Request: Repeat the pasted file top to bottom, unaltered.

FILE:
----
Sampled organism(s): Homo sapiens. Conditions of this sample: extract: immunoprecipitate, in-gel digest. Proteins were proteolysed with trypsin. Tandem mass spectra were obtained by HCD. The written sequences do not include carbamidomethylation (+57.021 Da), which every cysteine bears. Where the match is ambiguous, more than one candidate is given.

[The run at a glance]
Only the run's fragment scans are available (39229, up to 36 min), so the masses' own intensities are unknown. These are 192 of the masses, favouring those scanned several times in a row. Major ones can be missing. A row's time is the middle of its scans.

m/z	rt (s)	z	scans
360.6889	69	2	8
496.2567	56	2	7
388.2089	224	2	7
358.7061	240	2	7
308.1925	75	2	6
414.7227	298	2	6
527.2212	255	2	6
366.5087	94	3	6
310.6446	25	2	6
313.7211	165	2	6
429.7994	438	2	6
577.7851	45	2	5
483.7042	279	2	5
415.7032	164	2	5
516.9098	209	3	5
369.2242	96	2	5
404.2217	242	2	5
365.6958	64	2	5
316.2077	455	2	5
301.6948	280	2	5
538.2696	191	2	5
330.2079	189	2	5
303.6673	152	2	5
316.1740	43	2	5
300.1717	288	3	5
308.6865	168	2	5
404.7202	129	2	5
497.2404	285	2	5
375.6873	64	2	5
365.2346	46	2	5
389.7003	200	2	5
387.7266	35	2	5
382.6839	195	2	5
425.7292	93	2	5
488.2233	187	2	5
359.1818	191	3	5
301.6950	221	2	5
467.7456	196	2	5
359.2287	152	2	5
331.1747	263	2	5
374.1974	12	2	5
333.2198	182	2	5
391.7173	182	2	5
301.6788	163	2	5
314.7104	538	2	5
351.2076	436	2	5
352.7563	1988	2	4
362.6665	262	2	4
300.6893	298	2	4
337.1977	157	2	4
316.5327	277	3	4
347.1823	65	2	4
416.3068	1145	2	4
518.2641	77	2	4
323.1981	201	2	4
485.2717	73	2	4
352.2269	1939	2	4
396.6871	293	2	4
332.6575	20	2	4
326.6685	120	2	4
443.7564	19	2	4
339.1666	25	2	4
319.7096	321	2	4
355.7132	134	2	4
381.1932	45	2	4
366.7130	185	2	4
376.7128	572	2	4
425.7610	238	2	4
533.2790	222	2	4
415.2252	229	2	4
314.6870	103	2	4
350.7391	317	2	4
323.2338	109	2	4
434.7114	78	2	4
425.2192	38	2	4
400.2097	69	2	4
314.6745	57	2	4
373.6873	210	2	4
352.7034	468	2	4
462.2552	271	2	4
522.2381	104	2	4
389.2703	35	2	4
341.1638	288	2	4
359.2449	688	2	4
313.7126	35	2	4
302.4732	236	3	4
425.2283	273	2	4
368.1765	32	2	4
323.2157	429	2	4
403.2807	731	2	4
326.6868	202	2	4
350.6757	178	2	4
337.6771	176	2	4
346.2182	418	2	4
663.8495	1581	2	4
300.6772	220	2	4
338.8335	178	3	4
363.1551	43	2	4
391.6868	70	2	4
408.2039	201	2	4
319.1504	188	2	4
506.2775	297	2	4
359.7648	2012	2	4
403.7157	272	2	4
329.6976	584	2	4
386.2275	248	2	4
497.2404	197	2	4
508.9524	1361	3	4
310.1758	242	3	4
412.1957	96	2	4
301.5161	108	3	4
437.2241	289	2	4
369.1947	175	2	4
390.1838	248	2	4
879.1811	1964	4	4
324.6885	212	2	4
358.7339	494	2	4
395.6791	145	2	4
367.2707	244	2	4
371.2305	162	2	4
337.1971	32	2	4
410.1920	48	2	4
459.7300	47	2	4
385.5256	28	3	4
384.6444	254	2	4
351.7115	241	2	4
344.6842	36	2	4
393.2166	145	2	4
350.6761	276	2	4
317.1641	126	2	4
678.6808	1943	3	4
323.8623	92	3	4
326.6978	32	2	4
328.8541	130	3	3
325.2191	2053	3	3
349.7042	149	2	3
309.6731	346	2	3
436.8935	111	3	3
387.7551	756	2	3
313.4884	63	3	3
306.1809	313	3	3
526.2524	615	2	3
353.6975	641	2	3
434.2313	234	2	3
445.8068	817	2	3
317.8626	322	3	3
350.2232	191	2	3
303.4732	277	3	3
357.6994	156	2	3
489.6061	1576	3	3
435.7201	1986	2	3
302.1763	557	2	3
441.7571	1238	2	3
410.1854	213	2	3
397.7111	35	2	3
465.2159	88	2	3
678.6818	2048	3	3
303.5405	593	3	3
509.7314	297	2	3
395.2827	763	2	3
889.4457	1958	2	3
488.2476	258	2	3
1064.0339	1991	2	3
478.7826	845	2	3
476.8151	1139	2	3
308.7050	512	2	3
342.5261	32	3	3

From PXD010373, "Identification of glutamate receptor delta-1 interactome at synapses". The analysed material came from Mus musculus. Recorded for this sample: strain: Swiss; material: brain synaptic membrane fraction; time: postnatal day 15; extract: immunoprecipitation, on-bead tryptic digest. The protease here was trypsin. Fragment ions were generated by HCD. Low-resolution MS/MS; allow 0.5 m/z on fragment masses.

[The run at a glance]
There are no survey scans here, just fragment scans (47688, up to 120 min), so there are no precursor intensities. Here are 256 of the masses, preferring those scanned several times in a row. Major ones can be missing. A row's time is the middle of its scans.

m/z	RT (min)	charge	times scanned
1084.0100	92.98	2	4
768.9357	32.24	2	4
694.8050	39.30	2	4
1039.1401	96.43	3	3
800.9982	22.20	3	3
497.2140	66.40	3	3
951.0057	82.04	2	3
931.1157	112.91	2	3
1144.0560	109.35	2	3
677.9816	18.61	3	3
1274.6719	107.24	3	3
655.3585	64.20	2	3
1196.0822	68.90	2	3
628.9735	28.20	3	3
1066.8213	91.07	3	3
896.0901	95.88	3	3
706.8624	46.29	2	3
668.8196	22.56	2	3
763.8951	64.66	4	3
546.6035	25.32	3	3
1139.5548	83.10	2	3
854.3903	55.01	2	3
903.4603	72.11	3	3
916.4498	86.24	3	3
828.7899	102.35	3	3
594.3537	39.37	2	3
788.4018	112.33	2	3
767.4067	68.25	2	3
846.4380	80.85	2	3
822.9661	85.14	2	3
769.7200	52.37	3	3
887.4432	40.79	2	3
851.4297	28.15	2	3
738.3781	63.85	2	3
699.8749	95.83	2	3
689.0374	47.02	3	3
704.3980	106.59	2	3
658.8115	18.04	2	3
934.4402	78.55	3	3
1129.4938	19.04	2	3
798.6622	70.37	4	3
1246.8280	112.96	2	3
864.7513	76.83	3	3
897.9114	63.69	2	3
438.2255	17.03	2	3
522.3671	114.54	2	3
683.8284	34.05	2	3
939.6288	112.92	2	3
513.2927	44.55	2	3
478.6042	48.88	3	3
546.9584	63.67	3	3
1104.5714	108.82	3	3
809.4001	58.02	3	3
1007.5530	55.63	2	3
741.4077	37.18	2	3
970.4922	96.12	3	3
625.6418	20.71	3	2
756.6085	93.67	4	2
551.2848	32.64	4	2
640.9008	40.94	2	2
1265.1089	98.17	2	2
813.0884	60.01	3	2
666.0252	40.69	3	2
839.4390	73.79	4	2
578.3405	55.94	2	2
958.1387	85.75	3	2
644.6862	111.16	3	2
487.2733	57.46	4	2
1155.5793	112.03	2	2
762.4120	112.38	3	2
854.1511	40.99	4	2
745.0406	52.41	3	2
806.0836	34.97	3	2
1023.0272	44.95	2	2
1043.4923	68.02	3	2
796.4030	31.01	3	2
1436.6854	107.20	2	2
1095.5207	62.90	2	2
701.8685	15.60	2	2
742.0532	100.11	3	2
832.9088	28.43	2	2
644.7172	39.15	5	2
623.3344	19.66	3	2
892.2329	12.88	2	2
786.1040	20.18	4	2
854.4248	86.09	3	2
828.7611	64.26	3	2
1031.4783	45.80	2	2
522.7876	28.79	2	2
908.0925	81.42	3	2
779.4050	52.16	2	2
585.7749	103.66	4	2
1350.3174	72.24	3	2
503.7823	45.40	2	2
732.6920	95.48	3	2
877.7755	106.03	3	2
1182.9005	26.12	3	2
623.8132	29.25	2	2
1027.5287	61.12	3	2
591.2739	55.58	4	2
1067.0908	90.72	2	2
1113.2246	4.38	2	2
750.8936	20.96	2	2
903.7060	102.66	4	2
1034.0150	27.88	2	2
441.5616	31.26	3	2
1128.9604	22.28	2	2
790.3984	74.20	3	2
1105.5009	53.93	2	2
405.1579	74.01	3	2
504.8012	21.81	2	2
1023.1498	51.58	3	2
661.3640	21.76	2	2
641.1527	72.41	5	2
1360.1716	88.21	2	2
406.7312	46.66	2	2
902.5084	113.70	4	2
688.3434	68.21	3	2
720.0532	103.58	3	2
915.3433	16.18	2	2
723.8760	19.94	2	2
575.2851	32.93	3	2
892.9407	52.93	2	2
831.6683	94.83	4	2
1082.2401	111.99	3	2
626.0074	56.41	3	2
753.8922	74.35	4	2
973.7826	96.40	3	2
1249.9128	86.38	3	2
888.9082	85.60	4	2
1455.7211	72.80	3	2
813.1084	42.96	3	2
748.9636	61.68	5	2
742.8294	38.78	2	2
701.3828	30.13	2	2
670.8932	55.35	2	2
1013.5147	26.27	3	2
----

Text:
Sampled organism(s): Homo sapiens. Conditions of this sample: extract: immunoprecipitate, in-gel digest. Proteins were proteolysed with trypsin. Tandem mass spectra were obtained by HCD. The written sequences do not include carbamidomethylation (+57.021 Da), which every cysteine bears. Where the match is ambiguous, more than one candidate is given.

[The run at a glance]
Only the run's fragment scans are available (39229, up to 36 min), so the masses' own intensities are unknown. These are 192 of the masses, favouring those scanned several times in a row. Major ones can be missing. A row's time is the middle of its scans.

m/z	rt (s)	z	scans
360.6889	69	2	8
496.2567	56	2	7
388.2089	224	2	7
358.7061	240	2	7
308.1925	75	2	6
414.7227	298	2	6
527.2212	255	2	6
366.5087	94	3	6
310.6446	25	2	6
313.7211	165	2	6
429.7994	438	2	6
577.7851	45	2	5
483.7042	279	2	5
415.7032	164	2	5
516.9098	209	3	5
369.2242	96	2	5
404.2217	242	2	5
365.6958	64	2	5
316.2077	455	2	5
301.6948	280	2	5
538.2696	191	2	5
330.2079	189	2	5
303.6673	152	2	5
316.1740	43	2	5
300.1717	288	3	5
308.6865	168	2	5
404.7202	129	2	5
497.2404	285	2	5
375.6873	64	2	5
365.2346	46	2	5
389.7003	200	2	5
387.7266	35	2	5
382.6839	195	2	5
425.7292	93	2	5
488.2233	187	2	5
359.1818	191	3	5
301.6950	221	2	5
467.7456	196	2	5
359.2287	152	2	5
331.1747	263	2	5
374.1974	12	2	5
333.2198	182	2	5
391.7173	182	2	5
301.6788	163	2	5
314.7104	538	2	5
351.2076	436	2	5
352.7563	1988	2	4
362.6665	262	2	4
300.6893	298	2	4
337.1977	157	2	4
316.5327	277	3	4
347.1823	65	2	4
416.3068	1145	2	4
518.2641	77	2	4
323.1981	201	2	4
485.2717	73	2	4
352.2269	1939	2	4
396.6871	293	2	4
332.6575	20	2	4
326.6685	120	2	4
443.7564	19	2	4
339.1666	25	2	4
319.7096	321	2	4
355.7132	134	2	4
381.1932	45	2	4
366.7130	185	2	4
376.7128	572	2	4
425.7610	238	2	4
533.2790	222	2	4
415.2252	229	2	4
314.6870	103	2	4
350.7391	317	2	4
323.2338	109	2	4
434.7114	78	2	4
425.2192	38	2	4
400.2097	69	2	4
314.6745	57	2	4
373.6873	210	2	4
352.7034	468	2	4
462.2552	271	2	4
522.2381	104	2	4
389.2703	35	2	4
341.1638	288	2	4
359.2449	688	2	4
313.7126	35	2	4
302.4732	236	3	4
425.2283	273	2	4
368.1765	32	2	4
323.2157	429	2	4
403.2807	731	2	4
326.6868	202	2	4
350.6757	178	2	4
337.6771	176	2	4
346.2182	418	2	4
663.8495	1581	2	4
300.6772	220	2	4
338.8335	178	3	4
363.1551	43	2	4
391.6868	70	2	4
408.2039	201	2	4
319.1504	188	2	4
506.2775	297	2	4
359.7648	2012	2	4
403.7157	272	2	4
329.6976	584	2	4
386.2275	248	2	4
497.2404	197	2	4
508.9524	1361	3	4
310.1758	242	3	4
412.1957	96	2	4
301.5161	108	3	4
437.2241	289	2	4
369.1947	175	2	4
390.1838	248	2	4
879.1811	1964	4	4
324.6885	212	2	4
358.7339	494	2	4
395.6791	145	2	4
367.2707	244	2	4
371.2305	162	2	4
337.1971	32	2	4
410.1920	48	2	4
459.7300	47	2	4
385.5256	28	3	4
384.6444	254	2	4
351.7115	241	2	4
344.6842	36	2	4
393.2166	145	2	4
350.6761	276	2	4
317.1641	126	2	4
678.6808	1943	3	4
323.8623	92	3	4
326.6978	32	2	4
328.8541	130	3	3
325.2191	2053	3	3
349.7042	149	2	3
309.6731	346	2	3
436.8935	111	3	3
387.7551	756	2	3
313.4884	63	3	3
306.1809	313	3	3
526.2524	615	2	3
353.6975	641	2	3
434.2313	234	2	3
445.8068	817	2	3
317.8626	322	3	3
350.2232	191	2	3
303.4732	277	3	3
357.6994	156	2	3
489.6061	1576	3	3
435.7201	1986	2	3
302.1763	557	2	3
441.7571	1238	2	3
410.1854	213	2	3
397.7111	35	2	3
465.2159	88	2	3
678.6818	2048	3	3
303.5405	593	3	3
509.7314	297	2	3
395.2827	763	2	3
889.4457	1958	2	3
488.2476	258	2	3
1064.0339	1991	2	3
478.7826	845	2	3
476.8151	1139	2	3
308.7050	512	2	3
342.5261	32	3	3

From PXD010373, "Identification of glutamate receptor delta-1 interactome at synapses". The analysed material came from Mus musculus. Recorded for this sample: strain: Swiss; material: brain synaptic membrane fraction; time: postnatal day 15; extract: immunoprecipitation, on-bead tryptic digest. The protease here was trypsin. Fragment ions were generated by HCD. Low-resolution MS/MS; allow 0.5 m/z on fragment masses.

[The run at a glance]
There are no survey scans here, just fragment scans (47688, up to 120 min), so there are no precursor intensities. Here are 256 of the masses, preferring those scanned several times in a row. Major ones can be missing. A row's time is the middle of its scans.

m/z	RT (min)	charge	times scanned
1084.0100	92.98	2	4
768.9357	32.24	2	4
694.8050	39.30	2	4
1039.1401	96.43	3	3
800.9982	22.20	3	3
497.2140	66.40	3	3
951.0057	82.04	2	3
931.1157	112.91	2	3
1144.0560	109.35	2	3
677.9816	18.61	3	3
1274.6719	107.24	3	3
655.3585	64.20	2	3
1196.0822	68.90	2	3
628.9735	28.20	3	3
1066.8213	91.07	3	3
896.0901	95.88	3	3
706.8624	46.29	2	3
668.8196	22.56	2	3
763.8951	64.66	4	3
546.6035	25.32	3	3
1139.5548	83.10	2	3
854.3903	55.01	2	3
903.4603	72.11	3	3
916.4498	86.24	3	3
828.7899	102.35	3	3
594.3537	39.37	2	3
788.4018	112.33	2	3
767.4067	68.25	2	3
846.4380	80.85	2	3
822.9661	85.14	2	3
769.7200	52.37	3	3
887.4432	40.79	2	3
851.4297	28.15	2	3
738.3781	63.85	2	3
699.8749	95.83	2	3
689.0374	47.02	3	3
704.3980	106.59	2	3
658.8115	18.04	2	3
934.4402	78.55	3	3
1129.4938	19.04	2	3
798.6622	70.37	4	3
1246.8280	112.96	2	3
864.7513	76.83	3	3
897.9114	63.69	2	3
438.2255	17.03	2	3
522.3671	114.54	2	3
683.8284	34.05	2	3
939.6288	112.92	2	3
513.2927	44.55	2	3
478.6042	48.88	3	3
546.9584	63.67	3	3
1104.5714	108.82	3	3
809.4001	58.02	3	3
1007.5530	55.63	2	3
741.4077	37.18	2	3
970.4922	96.12	3	3
625.6418	20.71	3	2
756.6085	93.67	4	2
551.2848	32.64	4	2
640.9008	40.94	2	2
1265.1089	98.17	2	2
813.0884	60.01	3	2
666.0252	40.69	3	2
839.4390	73.79	4	2
578.3405	55.94	2	2
958.1387	85.75	3	2
644.6862	111.16	3	2
487.2733	57.46	4	2
1155.5793	112.03	2	2
762.4120	112.38	3	2
854.1511	40.99	4	2
745.0406	52.41	3	2
806.0836	34.97	3	2
1023.0272	44.95	2	2
1043.4923	68.02	3	2
796.4030	31.01	3	2
1436.6854	107.20	2	2
1095.5207	62.90	2	2
701.8685	15.60	2	2
742.0532	100.11	3	2
832.9088	28.43	2	2
644.7172	39.15	5	2
623.3344	19.66	3	2
892.2329	12.88	2	2
786.1040	20.18	4	2
854.4248	86.09	3	2
828.7611	64.26	3	2
1031.4783	45.80	2	2
522.7876	28.79	2	2
908.0925	81.42	3	2
779.4050	52.16	2	2
585.7749	103.66	4	2
1350.3174	72.24	3	2
503.7823	45.40	2	2
732.6920	95.48	3	2
877.7755	106.03	3	2
1182.9005	26.12	3	2
623.8132	29.25	2	2
1027.5287	61.12	3	2
591.2739	55.58	4	2
1067.0908	90.72	2	2
1113.2246	4.38	2	2
750.8936	20.96	2	2
903.7060	102.66	4	2
1034.0150	27.88	2	2
441.5616	31.26	3	2
1128.9604	22.28	2	2
790.3984	74.20	3	2
1105.5009	53.93	2	2
405.1579	74.01	3	2
504.8012	21.81	2	2
1023.1498	51.58	3	2
661.3640	21.76	2	2
641.1527	72.41	5	2
1360.1716	88.21	2	2
406.7312	46.66	2	2
902.5084	113.70	4	2
688.3434	68.21	3	2
720.0532	103.58	3	2
915.3433	16.18	2	2
723.8760	19.94	2	2
575.2851	32.93	3	2
892.9407	52.93	2	2
831.6683	94.83	4	2
1082.2401	111.99	3	2
626.0074	56.41	3	2
753.8922	74.35	4	2
973.7826	96.40	3	2
1249.9128	86.38	3	2
888.9082	85.60	4	2
1455.7211	72.80	3	2
813.1084	42.96	3	2
748.9636	61.68	5	2
742.8294	38.78	2	2
701.3828	30.13	2	2
670.8932	55.35	2	2
1013.5147	26.27	3	2